Summer comes and Chie becomes more aware of her sexual desires. Tomie appears to her in a dream in all her beauty.
Tomie here embodies Chie’s young sex drive. Chie wants to be attractive, she dreams of being a beautiful girl but her perception is alienated because of her experience with her father. That’s why it’s Tomie that she admires. In Tomie lies the desire not to be resisted, the desire to have the illusory morbid strength to overcome any obstacle.
Thinking of Tomie becomes a way of escaping the collapse of her parents’ couple. She is trying to reassure herself by associating herself with the father’s mistress and not her mother. She's trying to convince herself that "it won't happen to her."
At school Miki becomes more popular. She’s grown Tomie’s hair, meaning she’s become more sexually available, or more confident. She also talks to Tomie while daydreaming and openly flirts with a teacher through an innuendo. Wearing Tomie’s hair makes her believe her sex-appeal allows her to do anything, like flirting with adults and authority figures.
This lays the ground for Chie’s turning to her own father.
In parallel with Miki’s flourishing, Chie becomes more passive, sleepy.
At home, Chie’s father and her mother finally split up. The mother sadly declares that she’s going back to her mother’s. Because of Tomie’s she undergoes a regression. She could have gone to a friend or to a hotel, making her go back to her mother means that she is leaving the room of the sexuated woman in the house available.
She asks Chie if she’s coming along, her daughter only answers that she’s trying to talk to Tomie. The mother is rejected by both family members for the sake of the morbid perception of female sexuality.
After the mother’s left, Miki appears. Miki is the one who abandoned everything to Tomie’s power. She’s the ugly girl, the side of Chie who feels rejected by her father. She’s brought a whole box of Tomie’s hair for Chie. The daughter is now ready to let herself be swallowed by the fear induced by her father’s cheating on her mother.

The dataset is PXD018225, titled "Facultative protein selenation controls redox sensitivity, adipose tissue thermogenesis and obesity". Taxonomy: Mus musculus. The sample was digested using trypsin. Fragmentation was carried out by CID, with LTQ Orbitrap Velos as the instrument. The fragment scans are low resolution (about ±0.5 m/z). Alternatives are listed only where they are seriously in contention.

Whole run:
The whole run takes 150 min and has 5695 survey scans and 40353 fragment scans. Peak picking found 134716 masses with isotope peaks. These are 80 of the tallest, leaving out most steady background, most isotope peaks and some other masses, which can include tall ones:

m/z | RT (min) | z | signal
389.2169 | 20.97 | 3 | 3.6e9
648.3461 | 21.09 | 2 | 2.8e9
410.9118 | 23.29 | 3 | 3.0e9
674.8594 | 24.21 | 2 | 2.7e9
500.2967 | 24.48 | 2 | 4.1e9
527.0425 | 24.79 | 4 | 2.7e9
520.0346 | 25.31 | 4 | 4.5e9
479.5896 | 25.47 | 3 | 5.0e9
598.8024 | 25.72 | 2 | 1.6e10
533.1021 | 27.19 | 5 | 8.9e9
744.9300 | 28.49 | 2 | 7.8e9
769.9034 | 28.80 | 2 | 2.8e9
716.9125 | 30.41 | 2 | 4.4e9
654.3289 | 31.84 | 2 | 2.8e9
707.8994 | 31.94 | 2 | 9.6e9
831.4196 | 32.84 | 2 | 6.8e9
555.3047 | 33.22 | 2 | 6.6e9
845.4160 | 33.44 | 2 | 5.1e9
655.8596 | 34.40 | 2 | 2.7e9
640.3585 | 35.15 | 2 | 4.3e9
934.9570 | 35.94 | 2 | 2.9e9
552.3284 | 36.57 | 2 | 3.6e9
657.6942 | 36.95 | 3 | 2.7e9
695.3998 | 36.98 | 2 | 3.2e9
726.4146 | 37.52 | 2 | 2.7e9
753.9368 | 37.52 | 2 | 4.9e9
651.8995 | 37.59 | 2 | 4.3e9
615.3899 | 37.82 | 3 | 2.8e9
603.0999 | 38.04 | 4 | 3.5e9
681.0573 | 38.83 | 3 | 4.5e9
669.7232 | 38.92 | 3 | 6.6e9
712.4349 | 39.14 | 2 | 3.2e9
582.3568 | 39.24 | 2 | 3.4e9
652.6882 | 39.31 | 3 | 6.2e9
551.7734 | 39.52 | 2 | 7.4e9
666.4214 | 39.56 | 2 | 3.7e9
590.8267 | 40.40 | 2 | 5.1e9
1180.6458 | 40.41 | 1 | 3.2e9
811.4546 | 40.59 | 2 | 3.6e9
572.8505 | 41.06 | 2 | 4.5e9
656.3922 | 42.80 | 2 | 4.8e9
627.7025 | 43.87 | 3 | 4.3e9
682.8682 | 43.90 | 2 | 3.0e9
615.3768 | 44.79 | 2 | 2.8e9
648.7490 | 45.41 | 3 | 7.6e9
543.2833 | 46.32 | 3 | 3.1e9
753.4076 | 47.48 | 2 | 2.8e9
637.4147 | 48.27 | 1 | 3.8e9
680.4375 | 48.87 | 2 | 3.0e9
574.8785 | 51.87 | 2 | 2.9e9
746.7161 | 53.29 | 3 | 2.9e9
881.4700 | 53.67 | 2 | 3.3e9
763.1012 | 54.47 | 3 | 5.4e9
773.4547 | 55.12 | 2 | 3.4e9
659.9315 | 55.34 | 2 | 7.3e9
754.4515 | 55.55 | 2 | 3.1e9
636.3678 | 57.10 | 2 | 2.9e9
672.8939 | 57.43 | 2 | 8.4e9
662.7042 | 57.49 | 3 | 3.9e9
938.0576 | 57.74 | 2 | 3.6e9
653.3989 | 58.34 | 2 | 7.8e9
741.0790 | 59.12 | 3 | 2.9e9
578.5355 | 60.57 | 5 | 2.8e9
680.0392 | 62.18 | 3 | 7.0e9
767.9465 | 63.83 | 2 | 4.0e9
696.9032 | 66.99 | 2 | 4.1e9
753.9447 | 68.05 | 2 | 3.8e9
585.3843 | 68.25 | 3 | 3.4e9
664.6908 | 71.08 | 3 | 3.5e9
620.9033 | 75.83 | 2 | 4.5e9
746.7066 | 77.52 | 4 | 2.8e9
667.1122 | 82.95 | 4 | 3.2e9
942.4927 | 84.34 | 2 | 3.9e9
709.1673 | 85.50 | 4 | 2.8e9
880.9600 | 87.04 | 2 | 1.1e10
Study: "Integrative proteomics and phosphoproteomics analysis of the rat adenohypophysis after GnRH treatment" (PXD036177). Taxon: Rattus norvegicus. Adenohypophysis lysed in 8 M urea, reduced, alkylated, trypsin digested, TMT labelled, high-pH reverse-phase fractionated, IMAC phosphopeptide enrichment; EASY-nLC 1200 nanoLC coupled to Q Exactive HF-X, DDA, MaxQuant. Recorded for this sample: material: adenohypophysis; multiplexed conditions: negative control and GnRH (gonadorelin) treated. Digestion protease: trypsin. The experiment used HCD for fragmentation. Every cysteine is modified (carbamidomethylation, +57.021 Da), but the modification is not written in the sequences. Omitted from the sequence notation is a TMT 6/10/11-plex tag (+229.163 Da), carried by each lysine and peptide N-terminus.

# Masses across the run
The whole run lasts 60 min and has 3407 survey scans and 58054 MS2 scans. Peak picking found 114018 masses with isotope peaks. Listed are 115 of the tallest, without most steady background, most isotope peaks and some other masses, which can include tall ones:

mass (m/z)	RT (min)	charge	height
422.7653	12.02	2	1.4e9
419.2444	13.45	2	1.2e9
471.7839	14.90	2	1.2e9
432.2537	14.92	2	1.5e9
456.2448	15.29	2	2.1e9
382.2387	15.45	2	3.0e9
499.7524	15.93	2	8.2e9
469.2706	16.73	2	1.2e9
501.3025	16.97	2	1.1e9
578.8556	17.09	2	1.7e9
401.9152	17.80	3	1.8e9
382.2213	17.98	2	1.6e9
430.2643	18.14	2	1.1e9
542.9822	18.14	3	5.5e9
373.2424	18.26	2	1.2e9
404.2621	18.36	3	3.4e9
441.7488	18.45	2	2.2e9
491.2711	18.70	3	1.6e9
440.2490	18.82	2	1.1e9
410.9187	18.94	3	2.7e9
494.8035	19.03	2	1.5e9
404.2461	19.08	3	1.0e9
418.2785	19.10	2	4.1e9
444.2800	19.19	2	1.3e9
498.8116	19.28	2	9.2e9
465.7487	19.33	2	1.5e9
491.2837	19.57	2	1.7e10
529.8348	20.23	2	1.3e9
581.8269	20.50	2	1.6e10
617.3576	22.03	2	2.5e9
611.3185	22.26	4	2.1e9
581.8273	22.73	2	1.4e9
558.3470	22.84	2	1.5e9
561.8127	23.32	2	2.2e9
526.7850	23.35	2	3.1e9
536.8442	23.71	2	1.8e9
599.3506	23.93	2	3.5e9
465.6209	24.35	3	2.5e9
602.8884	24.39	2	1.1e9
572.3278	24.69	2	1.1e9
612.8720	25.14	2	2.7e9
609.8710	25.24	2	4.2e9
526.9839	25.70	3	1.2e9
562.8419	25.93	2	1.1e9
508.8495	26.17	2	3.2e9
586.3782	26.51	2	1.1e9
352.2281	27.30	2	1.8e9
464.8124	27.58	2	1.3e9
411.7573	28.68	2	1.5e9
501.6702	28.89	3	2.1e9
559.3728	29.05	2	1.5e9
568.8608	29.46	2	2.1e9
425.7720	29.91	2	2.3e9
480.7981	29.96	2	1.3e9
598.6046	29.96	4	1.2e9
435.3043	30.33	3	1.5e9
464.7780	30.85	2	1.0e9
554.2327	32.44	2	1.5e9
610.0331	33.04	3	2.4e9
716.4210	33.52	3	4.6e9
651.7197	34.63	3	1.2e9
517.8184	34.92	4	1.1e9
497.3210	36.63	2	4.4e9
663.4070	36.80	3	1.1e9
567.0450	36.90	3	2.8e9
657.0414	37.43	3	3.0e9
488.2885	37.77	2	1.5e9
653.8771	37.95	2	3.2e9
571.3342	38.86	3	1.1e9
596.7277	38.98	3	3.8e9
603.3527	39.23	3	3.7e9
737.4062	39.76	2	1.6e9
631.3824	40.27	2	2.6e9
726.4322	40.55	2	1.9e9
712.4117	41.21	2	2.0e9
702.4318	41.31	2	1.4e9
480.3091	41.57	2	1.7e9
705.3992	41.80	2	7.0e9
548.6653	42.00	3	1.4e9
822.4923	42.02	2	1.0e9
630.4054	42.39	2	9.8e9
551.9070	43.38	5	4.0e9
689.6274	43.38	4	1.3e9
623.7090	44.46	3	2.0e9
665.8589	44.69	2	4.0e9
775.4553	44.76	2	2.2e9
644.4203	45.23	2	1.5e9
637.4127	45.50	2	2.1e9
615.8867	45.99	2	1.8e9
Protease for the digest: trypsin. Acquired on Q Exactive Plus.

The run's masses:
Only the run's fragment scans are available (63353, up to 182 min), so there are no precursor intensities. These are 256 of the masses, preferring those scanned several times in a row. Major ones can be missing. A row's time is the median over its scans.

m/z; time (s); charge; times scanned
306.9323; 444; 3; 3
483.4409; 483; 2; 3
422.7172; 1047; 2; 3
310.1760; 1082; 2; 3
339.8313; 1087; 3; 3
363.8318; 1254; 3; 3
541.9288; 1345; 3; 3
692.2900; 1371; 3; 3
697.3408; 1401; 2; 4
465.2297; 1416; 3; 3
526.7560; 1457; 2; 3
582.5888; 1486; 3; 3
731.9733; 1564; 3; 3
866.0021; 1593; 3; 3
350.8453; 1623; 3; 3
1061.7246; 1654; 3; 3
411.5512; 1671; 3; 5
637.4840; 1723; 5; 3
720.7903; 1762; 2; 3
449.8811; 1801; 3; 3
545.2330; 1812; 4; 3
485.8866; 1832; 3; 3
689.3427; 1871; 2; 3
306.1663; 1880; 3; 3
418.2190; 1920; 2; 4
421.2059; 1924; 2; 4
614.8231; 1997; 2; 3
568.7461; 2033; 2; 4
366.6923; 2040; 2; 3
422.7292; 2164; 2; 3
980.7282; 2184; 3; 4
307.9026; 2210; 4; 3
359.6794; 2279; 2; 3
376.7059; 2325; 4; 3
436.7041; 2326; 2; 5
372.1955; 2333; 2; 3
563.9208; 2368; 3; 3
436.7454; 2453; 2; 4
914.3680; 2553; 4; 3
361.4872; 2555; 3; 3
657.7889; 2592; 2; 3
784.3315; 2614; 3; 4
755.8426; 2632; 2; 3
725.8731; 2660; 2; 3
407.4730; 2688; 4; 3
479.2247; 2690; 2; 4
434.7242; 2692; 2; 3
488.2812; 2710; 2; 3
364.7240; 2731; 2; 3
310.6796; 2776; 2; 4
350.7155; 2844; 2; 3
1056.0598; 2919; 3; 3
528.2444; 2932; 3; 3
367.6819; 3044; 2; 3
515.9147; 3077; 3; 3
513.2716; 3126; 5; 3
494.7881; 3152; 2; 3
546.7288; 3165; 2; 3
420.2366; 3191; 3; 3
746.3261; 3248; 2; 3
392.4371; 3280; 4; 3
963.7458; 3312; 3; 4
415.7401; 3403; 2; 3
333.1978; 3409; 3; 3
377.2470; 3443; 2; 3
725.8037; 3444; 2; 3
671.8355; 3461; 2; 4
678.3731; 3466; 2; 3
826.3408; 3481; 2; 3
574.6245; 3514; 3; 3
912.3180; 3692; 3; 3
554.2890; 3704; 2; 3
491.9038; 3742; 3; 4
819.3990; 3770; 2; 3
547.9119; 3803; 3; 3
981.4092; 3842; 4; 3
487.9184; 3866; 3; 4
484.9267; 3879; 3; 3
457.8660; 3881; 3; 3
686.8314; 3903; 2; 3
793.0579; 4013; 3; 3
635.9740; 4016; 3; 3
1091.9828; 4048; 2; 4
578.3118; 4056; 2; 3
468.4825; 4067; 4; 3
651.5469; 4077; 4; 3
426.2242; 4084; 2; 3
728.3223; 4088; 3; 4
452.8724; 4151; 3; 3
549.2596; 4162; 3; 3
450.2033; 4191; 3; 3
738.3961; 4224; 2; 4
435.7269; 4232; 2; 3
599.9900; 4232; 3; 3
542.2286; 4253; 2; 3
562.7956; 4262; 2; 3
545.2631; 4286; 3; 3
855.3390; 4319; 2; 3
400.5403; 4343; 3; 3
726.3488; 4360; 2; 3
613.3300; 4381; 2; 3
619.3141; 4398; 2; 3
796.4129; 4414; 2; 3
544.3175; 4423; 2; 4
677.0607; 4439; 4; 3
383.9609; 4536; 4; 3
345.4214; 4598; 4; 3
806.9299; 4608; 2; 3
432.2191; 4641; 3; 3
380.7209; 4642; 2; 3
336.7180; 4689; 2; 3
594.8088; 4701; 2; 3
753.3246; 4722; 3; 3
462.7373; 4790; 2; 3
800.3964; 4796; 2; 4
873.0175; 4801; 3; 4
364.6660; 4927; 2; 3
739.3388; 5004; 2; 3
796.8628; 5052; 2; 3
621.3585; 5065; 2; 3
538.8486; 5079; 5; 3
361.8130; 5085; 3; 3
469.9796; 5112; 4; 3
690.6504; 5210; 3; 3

The father comes back home, he’s bought sushis for Chie… and is drunk and quit his job too… and his wife’s left him. This is the exact common place setting for sexual abuse.
He enters the room and he, Miki and Chie are reunited for one second. My interpretation is that, truly, it’s only the father and the daughter.
He can choose between focusing on his ill daughter who is trying to resist Tomie’s hair or focusing on the girl who’s wearing Tomie’s hair.
He sadly chooses Miki that which could mean that he sexually abuses his daughter.
Chie wakes up and turns toward the hair in the box left by her friend. She’s vanquished and accepts to become an echo of her father's past mistress.
At this point the temporality of the story becomes incoherent. The mother comes back home, wasn’t she supposed to sleep at her mother’s ? Finds Chie, brings her to a hospital and doctors have time to establish a diagnosis while the father catches up to Miki who is walking away.
These events are presented that way because they’re a metaphor for the rape and its consequences on Chie's psyche. They coincide.
The hair on the face is the alienation of individuality and the fact that they should grow inside Chie’s head is the extension of it. The abused girl is destroyed. It’s the mother’s point of view (that’s why she needed to reappear).
Miki’s conclusion with the father is the abuser's point of view. He realizes that beyond the desire to attract him, there was something deep and structural and that he destroyed his daughter by remaining blind to this fact and allowing himself to act upon his sexual urges.